Down on Pier 40 the Pulse Fair had a constant flow of visitors, although as with Armory, not the hordes of past years and sales were noticeably off. But not for a lack of good art on display. I liked the oversized notepad paper of Michael Scoggins's My Army Gun Will Protect You at Freight + Volume. Vladis Turner's fantasy bed Reception at Lyons Weir surely has at least one of your desires covered. Not only did the photographs in Jen Bekman's booth look great, she was online tweeting away. It was a nice perspective on the fair from an exhibitor: it's a lot of work to take part in a fair.
I've got to pay more attention to Kimberly Hart's work. Her piece Field Dress at Mixed Greens was nicely crafted with thoughtful detailing. Winkleman Gallery was well represented with work by gallery artists Ivan Ballen, Jennifer Dalton, Joy Garnett's paintings from her China Yangtze's Three Gorges Dam Project, and an Eve Sussman installation.
One of the few solo booth shows this year was Cordy Ryman's at DCKT -- especially liked the piece Split Bands for its simple elegance. Since I was just in Montreal a few weeks back I'm going to remember to visit Gallerie SAS on my next visit. They had a fantastic exhibit of Karine Giboulds titled Electronic Village -- questions of human dignity in difficult, sometimes oppressive conditions, in this instance, the electronics manufacturing industry in China.
I missed Michael Waugh's last exhibit The More I See of Men at Schroeder Romero, but luckily the Chelsea gallery and their booth at Pulse had some of the work on view. He uses micrography, a process that uses handwritten words to build up the image, in this instance, portraits of dogs. The type is pure politics, presidential reports on 9/11, Social Security, the Kennedy Assassination, political propaganda, all in obedient dog form.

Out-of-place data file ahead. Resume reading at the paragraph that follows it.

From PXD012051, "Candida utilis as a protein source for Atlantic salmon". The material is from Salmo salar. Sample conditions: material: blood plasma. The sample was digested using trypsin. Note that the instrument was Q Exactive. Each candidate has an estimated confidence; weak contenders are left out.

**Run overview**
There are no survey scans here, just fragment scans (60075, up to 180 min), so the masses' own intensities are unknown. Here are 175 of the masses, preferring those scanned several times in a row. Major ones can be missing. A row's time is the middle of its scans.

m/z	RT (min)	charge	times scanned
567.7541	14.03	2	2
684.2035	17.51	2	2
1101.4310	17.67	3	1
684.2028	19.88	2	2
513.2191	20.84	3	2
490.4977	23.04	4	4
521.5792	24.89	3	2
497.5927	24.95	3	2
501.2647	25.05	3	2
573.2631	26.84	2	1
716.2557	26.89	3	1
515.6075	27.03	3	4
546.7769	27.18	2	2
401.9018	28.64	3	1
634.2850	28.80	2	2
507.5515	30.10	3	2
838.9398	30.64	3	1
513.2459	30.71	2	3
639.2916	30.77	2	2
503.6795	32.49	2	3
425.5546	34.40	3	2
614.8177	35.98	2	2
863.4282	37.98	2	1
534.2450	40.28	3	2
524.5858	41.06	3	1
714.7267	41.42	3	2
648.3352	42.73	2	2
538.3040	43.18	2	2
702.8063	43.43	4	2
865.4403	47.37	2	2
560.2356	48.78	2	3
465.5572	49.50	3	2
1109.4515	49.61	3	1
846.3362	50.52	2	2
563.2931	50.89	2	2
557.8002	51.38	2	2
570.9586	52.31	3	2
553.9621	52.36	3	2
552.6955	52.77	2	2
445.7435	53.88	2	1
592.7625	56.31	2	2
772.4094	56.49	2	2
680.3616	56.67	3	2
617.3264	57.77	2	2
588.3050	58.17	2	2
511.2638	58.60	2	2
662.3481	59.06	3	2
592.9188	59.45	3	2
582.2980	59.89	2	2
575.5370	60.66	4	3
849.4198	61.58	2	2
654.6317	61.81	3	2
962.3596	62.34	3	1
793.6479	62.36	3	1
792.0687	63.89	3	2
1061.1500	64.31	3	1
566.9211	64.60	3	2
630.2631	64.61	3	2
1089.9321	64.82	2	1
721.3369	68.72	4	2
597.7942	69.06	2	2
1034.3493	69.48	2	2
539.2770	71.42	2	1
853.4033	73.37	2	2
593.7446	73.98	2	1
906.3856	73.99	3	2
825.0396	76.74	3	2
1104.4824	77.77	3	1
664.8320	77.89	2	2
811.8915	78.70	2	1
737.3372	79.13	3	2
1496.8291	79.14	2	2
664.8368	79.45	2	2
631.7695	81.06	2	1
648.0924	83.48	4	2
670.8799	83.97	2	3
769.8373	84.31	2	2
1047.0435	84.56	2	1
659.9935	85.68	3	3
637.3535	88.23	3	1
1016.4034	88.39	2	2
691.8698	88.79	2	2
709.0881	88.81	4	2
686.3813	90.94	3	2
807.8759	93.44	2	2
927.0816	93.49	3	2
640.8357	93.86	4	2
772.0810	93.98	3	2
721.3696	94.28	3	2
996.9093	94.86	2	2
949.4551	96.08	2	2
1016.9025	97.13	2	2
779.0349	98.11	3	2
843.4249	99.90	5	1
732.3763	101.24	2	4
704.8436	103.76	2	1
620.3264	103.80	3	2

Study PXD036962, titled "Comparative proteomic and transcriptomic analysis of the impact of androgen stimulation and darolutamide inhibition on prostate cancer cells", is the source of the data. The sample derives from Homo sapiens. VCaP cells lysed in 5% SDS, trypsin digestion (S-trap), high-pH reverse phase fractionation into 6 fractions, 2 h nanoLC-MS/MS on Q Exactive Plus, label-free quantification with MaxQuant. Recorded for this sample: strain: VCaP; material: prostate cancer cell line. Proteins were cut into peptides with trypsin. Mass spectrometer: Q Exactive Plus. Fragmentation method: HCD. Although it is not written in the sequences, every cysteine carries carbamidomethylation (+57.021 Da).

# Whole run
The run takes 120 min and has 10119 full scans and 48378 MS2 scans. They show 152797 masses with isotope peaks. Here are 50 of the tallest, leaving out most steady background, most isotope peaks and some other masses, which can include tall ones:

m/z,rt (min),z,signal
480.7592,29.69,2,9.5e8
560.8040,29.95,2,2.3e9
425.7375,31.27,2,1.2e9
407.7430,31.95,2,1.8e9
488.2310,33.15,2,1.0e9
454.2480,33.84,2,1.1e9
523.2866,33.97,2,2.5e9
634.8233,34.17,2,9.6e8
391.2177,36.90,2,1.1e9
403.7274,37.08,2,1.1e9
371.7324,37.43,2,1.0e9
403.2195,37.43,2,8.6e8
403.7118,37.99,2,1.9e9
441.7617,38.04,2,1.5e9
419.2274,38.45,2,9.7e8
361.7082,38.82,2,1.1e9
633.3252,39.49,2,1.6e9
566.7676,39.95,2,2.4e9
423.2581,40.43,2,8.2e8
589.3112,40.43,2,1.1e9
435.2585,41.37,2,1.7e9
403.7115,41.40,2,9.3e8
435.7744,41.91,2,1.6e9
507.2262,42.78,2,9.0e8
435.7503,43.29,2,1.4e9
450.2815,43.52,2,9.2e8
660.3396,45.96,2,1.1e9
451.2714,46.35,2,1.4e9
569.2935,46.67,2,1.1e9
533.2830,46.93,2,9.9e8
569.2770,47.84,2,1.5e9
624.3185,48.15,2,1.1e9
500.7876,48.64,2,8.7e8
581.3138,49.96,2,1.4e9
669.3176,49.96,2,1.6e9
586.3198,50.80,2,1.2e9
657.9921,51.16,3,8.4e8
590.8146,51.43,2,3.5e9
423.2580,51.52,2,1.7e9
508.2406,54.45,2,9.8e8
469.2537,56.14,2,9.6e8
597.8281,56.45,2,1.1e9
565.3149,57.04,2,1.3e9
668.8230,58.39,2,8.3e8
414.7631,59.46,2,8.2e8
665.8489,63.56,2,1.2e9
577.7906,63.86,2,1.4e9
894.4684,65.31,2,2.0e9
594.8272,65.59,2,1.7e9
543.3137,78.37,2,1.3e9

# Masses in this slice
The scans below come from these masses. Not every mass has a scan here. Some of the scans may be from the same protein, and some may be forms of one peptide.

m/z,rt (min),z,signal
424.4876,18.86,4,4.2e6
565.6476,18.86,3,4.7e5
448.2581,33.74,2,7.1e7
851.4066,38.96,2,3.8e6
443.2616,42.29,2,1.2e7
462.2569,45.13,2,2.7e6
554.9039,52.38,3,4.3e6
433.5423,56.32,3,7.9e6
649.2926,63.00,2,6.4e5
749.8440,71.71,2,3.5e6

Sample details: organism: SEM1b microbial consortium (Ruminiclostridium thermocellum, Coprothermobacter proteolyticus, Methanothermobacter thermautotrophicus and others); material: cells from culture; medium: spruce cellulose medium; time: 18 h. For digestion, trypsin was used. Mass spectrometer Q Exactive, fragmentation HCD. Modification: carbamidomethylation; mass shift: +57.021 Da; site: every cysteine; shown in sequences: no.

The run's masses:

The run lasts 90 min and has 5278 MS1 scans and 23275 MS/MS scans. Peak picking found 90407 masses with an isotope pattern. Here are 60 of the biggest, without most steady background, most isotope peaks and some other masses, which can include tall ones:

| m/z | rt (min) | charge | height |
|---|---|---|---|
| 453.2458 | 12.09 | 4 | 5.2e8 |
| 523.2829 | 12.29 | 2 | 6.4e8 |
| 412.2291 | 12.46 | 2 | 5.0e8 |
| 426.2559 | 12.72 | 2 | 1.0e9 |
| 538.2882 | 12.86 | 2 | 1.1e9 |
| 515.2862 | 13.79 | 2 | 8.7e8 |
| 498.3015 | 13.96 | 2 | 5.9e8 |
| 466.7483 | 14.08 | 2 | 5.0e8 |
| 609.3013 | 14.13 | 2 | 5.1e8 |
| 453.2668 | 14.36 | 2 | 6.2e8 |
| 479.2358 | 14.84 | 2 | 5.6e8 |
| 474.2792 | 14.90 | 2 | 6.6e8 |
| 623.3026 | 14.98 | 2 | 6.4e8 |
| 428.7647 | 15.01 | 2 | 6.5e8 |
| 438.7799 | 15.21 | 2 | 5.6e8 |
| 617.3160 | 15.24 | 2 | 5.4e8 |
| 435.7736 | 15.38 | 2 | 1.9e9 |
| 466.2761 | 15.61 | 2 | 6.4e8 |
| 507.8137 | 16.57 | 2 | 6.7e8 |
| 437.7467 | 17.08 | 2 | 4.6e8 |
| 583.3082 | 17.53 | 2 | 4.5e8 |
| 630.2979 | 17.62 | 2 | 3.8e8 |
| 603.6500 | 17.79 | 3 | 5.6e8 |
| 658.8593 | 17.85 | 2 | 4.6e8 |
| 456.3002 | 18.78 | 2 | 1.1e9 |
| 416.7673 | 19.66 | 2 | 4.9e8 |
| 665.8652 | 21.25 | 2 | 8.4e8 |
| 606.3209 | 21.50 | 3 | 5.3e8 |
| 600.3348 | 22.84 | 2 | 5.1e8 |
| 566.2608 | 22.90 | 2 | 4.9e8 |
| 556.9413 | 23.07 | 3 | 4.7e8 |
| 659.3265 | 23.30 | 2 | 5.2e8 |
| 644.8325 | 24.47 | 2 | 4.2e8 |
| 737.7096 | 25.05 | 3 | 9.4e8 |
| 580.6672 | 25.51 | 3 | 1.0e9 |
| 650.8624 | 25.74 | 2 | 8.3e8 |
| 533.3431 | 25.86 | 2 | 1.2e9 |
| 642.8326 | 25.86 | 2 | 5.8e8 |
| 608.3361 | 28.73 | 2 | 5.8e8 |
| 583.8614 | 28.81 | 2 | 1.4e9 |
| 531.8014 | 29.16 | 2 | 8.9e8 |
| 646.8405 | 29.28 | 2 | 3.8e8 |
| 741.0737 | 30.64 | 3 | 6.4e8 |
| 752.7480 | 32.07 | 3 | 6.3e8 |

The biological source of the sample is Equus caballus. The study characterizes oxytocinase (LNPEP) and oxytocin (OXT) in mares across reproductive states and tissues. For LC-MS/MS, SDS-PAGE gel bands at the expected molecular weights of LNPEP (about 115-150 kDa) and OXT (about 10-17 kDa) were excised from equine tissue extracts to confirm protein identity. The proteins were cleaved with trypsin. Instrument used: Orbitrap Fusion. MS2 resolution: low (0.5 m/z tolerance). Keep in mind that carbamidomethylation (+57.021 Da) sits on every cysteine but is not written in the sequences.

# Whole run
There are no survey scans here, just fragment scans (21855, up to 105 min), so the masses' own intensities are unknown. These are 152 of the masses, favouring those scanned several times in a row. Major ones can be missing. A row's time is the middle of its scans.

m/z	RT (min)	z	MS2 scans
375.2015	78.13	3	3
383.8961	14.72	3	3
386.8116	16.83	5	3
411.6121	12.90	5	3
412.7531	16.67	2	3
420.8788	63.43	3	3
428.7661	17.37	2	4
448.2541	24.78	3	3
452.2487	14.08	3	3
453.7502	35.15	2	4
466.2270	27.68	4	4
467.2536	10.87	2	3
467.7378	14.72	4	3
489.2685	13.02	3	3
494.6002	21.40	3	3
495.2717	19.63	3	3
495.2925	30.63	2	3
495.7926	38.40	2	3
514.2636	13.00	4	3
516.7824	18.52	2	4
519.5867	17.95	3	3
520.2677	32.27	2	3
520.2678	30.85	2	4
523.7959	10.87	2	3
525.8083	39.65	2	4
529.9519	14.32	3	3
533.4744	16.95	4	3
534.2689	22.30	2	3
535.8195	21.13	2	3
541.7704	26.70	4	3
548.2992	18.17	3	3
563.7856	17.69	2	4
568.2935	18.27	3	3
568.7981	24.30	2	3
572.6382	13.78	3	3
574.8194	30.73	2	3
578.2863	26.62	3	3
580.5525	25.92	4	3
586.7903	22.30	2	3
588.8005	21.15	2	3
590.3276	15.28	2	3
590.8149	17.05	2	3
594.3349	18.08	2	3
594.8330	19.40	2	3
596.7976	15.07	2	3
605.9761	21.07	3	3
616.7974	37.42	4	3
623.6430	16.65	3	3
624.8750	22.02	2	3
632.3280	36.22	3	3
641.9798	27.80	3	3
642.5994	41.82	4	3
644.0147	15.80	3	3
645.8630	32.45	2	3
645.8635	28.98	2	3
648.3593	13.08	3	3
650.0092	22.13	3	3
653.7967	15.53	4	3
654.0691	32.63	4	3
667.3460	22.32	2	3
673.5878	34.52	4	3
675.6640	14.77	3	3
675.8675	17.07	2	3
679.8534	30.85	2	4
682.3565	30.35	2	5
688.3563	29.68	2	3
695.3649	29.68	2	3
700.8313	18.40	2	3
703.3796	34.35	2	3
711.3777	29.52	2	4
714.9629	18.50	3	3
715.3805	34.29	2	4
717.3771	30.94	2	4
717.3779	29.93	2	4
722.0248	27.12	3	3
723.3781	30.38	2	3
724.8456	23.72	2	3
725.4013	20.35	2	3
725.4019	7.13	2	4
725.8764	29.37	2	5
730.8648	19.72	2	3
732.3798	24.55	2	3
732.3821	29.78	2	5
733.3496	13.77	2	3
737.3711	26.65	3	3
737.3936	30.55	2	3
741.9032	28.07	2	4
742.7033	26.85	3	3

Thursday evening a group of art bloggers -- Libby and Roberta, Hrag Vartanian, Joanne Mattera -- co-curated an exhibit at Denise Bibro's Platform Project Space and had a panel discussion on art and blogging Saturday evening that was live twittered. Unable to attend, I got to follow the discussion online.
It was fun to meet some of the bloggers in person, but I had to leave the Blogpix show early on Thursday evening, because I was invited to the Broadway play Billy Elliot, a play about a boy growing up in dying coal village in Thatcher-era Great Brittan. It was traditional for boys to grow up hard-scrabble with boxing lessons, eventually ending up in the mines, but Billy had a talent for ballet. The play has some obvious twists and turns, along with the heart-wrenching reoccurring visits from the ghost of his mother. Most of the play rests on the shoulders of young Billy's fairly elaborate dance routines, which are often impressive, but it's a long series of grueling singing and dance routines for one young actor to carry on his own. Similarly the Armory show and satellite fairs may be a prelude to the changes the art business is in for. Little Billy will dance no matter, but the coal subsidies are drying up -- alternative energy is the future, as are some sobering economic realities for us all.
In addition to this blog post many of us covering the fairs were instantly updating on Facebook, Twitter, and Flickr, never missing a beat. So as always there lots more pictures on my Flickr site.